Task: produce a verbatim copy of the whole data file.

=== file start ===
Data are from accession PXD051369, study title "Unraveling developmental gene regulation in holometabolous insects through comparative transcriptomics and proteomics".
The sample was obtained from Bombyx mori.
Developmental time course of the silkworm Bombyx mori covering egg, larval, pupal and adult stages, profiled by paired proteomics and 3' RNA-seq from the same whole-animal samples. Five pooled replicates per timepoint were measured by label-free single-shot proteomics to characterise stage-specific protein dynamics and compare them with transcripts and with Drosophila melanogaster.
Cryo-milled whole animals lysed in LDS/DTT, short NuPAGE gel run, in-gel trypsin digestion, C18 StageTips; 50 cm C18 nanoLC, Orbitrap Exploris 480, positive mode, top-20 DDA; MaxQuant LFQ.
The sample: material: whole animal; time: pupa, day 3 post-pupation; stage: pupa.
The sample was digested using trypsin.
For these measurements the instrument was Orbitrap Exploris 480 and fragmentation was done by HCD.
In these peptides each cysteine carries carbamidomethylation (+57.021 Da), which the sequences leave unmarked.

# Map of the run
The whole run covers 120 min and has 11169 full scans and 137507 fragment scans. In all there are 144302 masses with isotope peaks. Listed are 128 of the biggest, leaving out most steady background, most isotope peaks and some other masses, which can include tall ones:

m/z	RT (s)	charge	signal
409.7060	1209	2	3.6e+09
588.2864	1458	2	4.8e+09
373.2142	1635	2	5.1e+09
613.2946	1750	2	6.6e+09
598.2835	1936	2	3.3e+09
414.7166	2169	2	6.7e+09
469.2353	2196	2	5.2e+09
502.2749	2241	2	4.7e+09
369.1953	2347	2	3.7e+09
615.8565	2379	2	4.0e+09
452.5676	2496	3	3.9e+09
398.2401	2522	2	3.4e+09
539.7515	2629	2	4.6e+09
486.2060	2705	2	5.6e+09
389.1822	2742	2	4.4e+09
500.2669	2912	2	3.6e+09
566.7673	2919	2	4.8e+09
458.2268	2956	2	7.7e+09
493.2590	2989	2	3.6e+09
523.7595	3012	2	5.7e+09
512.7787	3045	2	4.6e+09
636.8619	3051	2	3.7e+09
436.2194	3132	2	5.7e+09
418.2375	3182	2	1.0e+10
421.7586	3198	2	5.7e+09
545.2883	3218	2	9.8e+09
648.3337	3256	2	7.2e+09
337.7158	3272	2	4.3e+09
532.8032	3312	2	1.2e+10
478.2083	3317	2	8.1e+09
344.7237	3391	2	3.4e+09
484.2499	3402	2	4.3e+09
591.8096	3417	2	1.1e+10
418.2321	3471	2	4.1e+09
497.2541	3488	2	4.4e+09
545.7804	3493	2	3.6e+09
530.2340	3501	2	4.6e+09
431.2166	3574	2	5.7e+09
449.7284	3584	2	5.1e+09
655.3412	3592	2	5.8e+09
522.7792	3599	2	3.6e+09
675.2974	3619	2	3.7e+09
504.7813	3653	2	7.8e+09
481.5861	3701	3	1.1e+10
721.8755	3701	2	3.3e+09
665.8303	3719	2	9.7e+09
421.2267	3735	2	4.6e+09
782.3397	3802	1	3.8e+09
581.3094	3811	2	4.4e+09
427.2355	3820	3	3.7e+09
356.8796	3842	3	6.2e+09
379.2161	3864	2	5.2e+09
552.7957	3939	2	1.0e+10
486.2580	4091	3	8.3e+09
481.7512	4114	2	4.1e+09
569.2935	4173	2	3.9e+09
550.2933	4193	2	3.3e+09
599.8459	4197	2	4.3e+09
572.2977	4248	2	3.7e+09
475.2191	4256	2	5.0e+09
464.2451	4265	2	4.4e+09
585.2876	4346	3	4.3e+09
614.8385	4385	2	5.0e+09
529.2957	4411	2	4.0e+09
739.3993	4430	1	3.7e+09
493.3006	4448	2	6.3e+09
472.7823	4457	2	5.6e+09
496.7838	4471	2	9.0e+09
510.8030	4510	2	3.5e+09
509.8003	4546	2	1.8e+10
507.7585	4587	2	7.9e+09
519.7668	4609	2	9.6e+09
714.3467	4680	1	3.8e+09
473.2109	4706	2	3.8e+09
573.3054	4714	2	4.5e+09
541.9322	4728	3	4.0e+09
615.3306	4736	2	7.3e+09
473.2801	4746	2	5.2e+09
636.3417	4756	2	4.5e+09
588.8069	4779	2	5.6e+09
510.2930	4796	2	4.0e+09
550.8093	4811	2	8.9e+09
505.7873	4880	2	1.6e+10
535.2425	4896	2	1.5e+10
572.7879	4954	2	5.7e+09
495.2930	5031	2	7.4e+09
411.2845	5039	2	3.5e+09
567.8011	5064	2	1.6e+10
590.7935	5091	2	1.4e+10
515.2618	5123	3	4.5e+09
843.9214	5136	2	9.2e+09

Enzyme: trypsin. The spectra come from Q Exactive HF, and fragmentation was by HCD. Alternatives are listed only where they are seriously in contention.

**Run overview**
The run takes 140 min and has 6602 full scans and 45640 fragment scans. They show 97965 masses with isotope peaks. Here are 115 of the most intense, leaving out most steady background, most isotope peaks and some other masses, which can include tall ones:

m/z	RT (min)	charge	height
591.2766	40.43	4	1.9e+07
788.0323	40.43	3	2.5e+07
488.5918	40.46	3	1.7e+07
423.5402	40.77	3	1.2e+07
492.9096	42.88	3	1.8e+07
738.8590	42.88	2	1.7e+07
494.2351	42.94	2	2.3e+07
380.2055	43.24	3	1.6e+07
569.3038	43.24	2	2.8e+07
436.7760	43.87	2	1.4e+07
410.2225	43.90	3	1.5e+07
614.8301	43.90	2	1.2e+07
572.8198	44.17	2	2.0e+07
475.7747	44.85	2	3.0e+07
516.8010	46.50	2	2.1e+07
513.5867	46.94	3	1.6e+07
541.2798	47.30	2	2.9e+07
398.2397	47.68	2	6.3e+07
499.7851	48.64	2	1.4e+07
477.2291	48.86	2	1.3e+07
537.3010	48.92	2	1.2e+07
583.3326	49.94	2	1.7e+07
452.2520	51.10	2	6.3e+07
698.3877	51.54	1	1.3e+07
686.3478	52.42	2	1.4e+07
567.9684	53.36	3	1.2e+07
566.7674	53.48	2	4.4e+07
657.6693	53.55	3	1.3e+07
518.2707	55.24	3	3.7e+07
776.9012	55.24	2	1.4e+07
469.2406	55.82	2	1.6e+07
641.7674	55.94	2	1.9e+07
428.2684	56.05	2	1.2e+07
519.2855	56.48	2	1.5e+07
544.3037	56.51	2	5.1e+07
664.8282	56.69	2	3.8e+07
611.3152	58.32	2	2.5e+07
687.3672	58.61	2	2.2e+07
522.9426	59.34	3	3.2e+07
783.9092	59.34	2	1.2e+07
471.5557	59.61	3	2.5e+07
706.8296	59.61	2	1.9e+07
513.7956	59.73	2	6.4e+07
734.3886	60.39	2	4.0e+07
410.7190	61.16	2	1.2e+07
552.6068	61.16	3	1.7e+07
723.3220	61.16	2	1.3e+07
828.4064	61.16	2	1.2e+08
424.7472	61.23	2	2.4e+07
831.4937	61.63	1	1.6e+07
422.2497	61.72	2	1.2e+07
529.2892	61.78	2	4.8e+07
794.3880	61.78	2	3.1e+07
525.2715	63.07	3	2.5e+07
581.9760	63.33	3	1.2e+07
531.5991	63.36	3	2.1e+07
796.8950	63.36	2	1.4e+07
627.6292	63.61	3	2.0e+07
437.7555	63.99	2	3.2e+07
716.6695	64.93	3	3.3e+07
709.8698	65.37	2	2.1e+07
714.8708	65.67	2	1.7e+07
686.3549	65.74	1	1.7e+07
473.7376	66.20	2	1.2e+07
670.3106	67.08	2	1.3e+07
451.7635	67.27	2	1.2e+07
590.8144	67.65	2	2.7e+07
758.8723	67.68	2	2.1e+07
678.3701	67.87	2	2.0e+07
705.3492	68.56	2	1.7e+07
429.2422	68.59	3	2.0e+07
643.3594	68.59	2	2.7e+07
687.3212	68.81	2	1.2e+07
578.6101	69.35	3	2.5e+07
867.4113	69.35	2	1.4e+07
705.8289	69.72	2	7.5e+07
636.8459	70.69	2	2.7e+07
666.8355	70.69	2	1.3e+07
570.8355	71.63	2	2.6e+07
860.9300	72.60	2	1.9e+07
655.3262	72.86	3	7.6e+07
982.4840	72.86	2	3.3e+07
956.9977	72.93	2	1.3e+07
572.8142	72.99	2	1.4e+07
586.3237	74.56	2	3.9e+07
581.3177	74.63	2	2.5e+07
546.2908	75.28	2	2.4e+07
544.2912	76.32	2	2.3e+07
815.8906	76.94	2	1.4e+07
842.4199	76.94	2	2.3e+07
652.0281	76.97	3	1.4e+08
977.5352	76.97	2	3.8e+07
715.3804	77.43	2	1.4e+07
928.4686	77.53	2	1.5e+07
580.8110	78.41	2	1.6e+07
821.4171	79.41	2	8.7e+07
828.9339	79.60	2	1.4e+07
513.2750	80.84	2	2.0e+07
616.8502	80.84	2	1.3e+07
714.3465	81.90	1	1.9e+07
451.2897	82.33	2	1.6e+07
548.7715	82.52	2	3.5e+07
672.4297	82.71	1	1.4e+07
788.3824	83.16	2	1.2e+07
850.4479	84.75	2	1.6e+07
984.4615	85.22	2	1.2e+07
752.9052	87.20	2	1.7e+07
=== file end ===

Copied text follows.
Data are from accession PXD051369, study title "Unraveling developmental gene regulation in holometabolous insects through comparative transcriptomics and proteomics".
The sample was obtained from Bombyx mori.
Developmental time course of the silkworm Bombyx mori covering egg, larval, pupal and adult stages, profiled by paired proteomics and 3' RNA-seq from the same whole-animal samples. Five pooled replicates per timepoint were measured by label-free single-shot proteomics to characterise stage-specific protein dynamics and compare them with transcripts and with Drosophila melanogaster.
Cryo-milled whole animals lysed in LDS/DTT, short NuPAGE gel run, in-gel trypsin digestion, C18 StageTips; 50 cm C18 nanoLC, Orbitrap Exploris 480, positive mode, top-20 DDA; MaxQuant LFQ.
The sample: material: whole animal; time: pupa, day 3 post-pupation; stage: pupa.
The sample was digested using trypsin.
For these measurements the instrument was Orbitrap Exploris 480 and fragmentation was done by HCD.
In these peptides each cysteine carries carbamidomethylation (+57.021 Da), which the sequences leave unmarked.

# Map of the run
The whole run covers 120 min and has 11169 full scans and 137507 fragment scans. In all there are 144302 masses with isotope peaks. Listed are 128 of the biggest, leaving out most steady background, most isotope peaks and some other masses, which can include tall ones:

m/z	RT (s)	charge	signal
409.7060	1209	2	3.6e+09
588.2864	1458	2	4.8e+09
373.2142	1635	2	5.1e+09
613.2946	1750	2	6.6e+09
598.2835	1936	2	3.3e+09
414.7166	2169	2	6.7e+09
469.2353	2196	2	5.2e+09
502.2749	2241	2	4.7e+09
369.1953	2347	2	3.7e+09
615.8565	2379	2	4.0e+09
452.5676	2496	3	3.9e+09
398.2401	2522	2	3.4e+09
539.7515	2629	2	4.6e+09
486.2060	2705	2	5.6e+09
389.1822	2742	2	4.4e+09
500.2669	2912	2	3.6e+09
566.7673	2919	2	4.8e+09
458.2268	2956	2	7.7e+09
493.2590	2989	2	3.6e+09
523.7595	3012	2	5.7e+09
512.7787	3045	2	4.6e+09
636.8619	3051	2	3.7e+09
436.2194	3132	2	5.7e+09
418.2375	3182	2	1.0e+10
421.7586	3198	2	5.7e+09
545.2883	3218	2	9.8e+09
648.3337	3256	2	7.2e+09
337.7158	3272	2	4.3e+09
532.8032	3312	2	1.2e+10
478.2083	3317	2	8.1e+09
344.7237	3391	2	3.4e+09
484.2499	3402	2	4.3e+09
591.8096	3417	2	1.1e+10
418.2321	3471	2	4.1e+09
497.2541	3488	2	4.4e+09
545.7804	3493	2	3.6e+09
530.2340	3501	2	4.6e+09
431.2166	3574	2	5.7e+09
449.7284	3584	2	5.1e+09
655.3412	3592	2	5.8e+09
522.7792	3599	2	3.6e+09
675.2974	3619	2	3.7e+09
504.7813	3653	2	7.8e+09
481.5861	3701	3	1.1e+10
721.8755	3701	2	3.3e+09
665.8303	3719	2	9.7e+09
421.2267	3735	2	4.6e+09
782.3397	3802	1	3.8e+09
581.3094	3811	2	4.4e+09
427.2355	3820	3	3.7e+09
356.8796	3842	3	6.2e+09
379.2161	3864	2	5.2e+09
552.7957	3939	2	1.0e+10
486.2580	4091	3	8.3e+09
481.7512	4114	2	4.1e+09
569.2935	4173	2	3.9e+09
550.2933	4193	2	3.3e+09
599.8459	4197	2	4.3e+09
572.2977	4248	2	3.7e+09
475.2191	4256	2	5.0e+09
464.2451	4265	2	4.4e+09
585.2876	4346	3	4.3e+09
614.8385	4385	2	5.0e+09
529.2957	4411	2	4.0e+09
739.3993	4430	1	3.7e+09
493.3006	4448	2	6.3e+09
472.7823	4457	2	5.6e+09
496.7838	4471	2	9.0e+09
510.8030	4510	2	3.5e+09
509.8003	4546	2	1.8e+10
507.7585	4587	2	7.9e+09
519.7668	4609	2	9.6e+09
714.3467	4680	1	3.8e+09
473.2109	4706	2	3.8e+09
573.3054	4714	2	4.5e+09
541.9322	4728	3	4.0e+09
615.3306	4736	2	7.3e+09
473.2801	4746	2	5.2e+09
636.3417	4756	2	4.5e+09
588.8069	4779	2	5.6e+09
510.2930	4796	2	4.0e+09
550.8093	4811	2	8.9e+09
505.7873	4880	2	1.6e+10
535.2425	4896	2	1.5e+10
572.7879	4954	2	5.7e+09
495.2930	5031	2	7.4e+09
411.2845	5039	2	3.5e+09
567.8011	5064	2	1.6e+10
590.7935	5091	2	1.4e+10
515.2618	5123	3	4.5e+09
843.9214	5136	2	9.2e+09

Enzyme: trypsin. The spectra come from Q Exactive HF, and fragmentation was by HCD. Alternatives are listed only where they are seriously in contention.

**Run overview**
The run takes 140 min and has 6602 full scans and 45640 fragment scans. They show 97965 masses with isotope peaks. Here are 115 of the most intense, leaving out most steady background, most isotope peaks and some other masses, which can include tall ones:

m/z	RT (min)	charge	height
591.2766	40.43	4	1.9e+07
788.0323	40.43	3	2.5e+07
488.5918	40.46	3	1.7e+07
423.5402	40.77	3	1.2e+07
492.9096	42.88	3	1.8e+07
738.8590	42.88	2	1.7e+07
494.2351	42.94	2	2.3e+07
380.2055	43.24	3	1.6e+07
569.3038	43.24	2	2.8e+07
436.7760	43.87	2	1.4e+07
410.2225	43.90	3	1.5e+07
614.8301	43.90	2	1.2e+07
572.8198	44.17	2	2.0e+07
475.7747	44.85	2	3.0e+07
516.8010	46.50	2	2.1e+07
513.5867	46.94	3	1.6e+07
541.2798	47.30	2	2.9e+07
398.2397	47.68	2	6.3e+07
499.7851	48.64	2	1.4e+07
477.2291	48.86	2	1.3e+07
537.3010	48.92	2	1.2e+07
583.3326	49.94	2	1.7e+07
452.2520	51.10	2	6.3e+07
698.3877	51.54	1	1.3e+07
686.3478	52.42	2	1.4e+07
567.9684	53.36	3	1.2e+07
566.7674	53.48	2	4.4e+07
657.6693	53.55	3	1.3e+07
518.2707	55.24	3	3.7e+07
776.9012	55.24	2	1.4e+07
469.2406	55.82	2	1.6e+07
641.7674	55.94	2	1.9e+07
428.2684	56.05	2	1.2e+07
519.2855	56.48	2	1.5e+07
544.3037	56.51	2	5.1e+07
664.8282	56.69	2	3.8e+07
611.3152	58.32	2	2.5e+07
687.3672	58.61	2	2.2e+07
522.9426	59.34	3	3.2e+07
783.9092	59.34	2	1.2e+07
471.5557	59.61	3	2.5e+07
706.8296	59.61	2	1.9e+07
513.7956	59.73	2	6.4e+07
734.3886	60.39	2	4.0e+07
410.7190	61.16	2	1.2e+07
552.6068	61.16	3	1.7e+07
723.3220	61.16	2	1.3e+07
828.4064	61.16	2	1.2e+08
424.7472	61.23	2	2.4e+07
831.4937	61.63	1	1.6e+07
422.2497	61.72	2	1.2e+07
529.2892	61.78	2	4.8e+07
794.3880	61.78	2	3.1e+07
525.2715	63.07	3	2.5e+07
581.9760	63.33	3	1.2e+07
531.5991	63.36	3	2.1e+07
796.8950	63.36	2	1.4e+07
627.6292	63.61	3	2.0e+07
437.7555	63.99	2	3.2e+07
716.6695	64.93	3	3.3e+07
709.8698	65.37	2	2.1e+07
714.8708	65.67	2	1.7e+07
686.3549	65.74	1	1.7e+07
473.7376	66.20	2	1.2e+07
670.3106	67.08	2	1.3e+07
451.7635	67.27	2	1.2e+07
590.8144	67.65	2	2.7e+07
758.8723	67.68	2	2.1e+07
678.3701	67.87	2	2.0e+07
705.3492	68.56	2	1.7e+07
429.2422	68.59	3	2.0e+07
643.3594	68.59	2	2.7e+07
687.3212	68.81	2	1.2e+07
578.6101	69.35	3	2.5e+07
867.4113	69.35	2	1.4e+07
705.8289	69.72	2	7.5e+07
636.8459	70.69	2	2.7e+07
666.8355	70.69	2	1.3e+07
570.8355	71.63	2	2.6e+07
860.9300	72.60	2	1.9e+07
655.3262	72.86	3	7.6e+07
982.4840	72.86	2	3.3e+07
956.9977	72.93	2	1.3e+07
572.8142	72.99	2	1.4e+07
586.3237	74.56	2	3.9e+07
581.3177	74.63	2	2.5e+07
546.2908	75.28	2	2.4e+07
544.2912	76.32	2	2.3e+07
815.8906	76.94	2	1.4e+07
842.4199	76.94	2	2.3e+07
652.0281	76.97	3	1.4e+08
977.5352	76.97	2	3.8e+07
715.3804	77.43	2	1.4e+07
928.4686	77.53	2	1.5e+07
580.8110	78.41	2	1.6e+07
821.4171	79.41	2	8.7e+07
828.9339	79.60	2	1.4e+07
513.2750	80.84	2	2.0e+07
616.8502	80.84	2	1.3e+07
714.3465	81.90	1	1.9e+07
451.2897	82.33	2	1.6e+07
548.7715	82.52	2	3.5e+07
672.4297	82.71	1	1.4e+07
788.3824	83.16	2	1.2e+07
850.4479	84.75	2	1.6e+07
984.4615	85.22	2	1.2e+07
752.9052	87.20	2	1.7e+07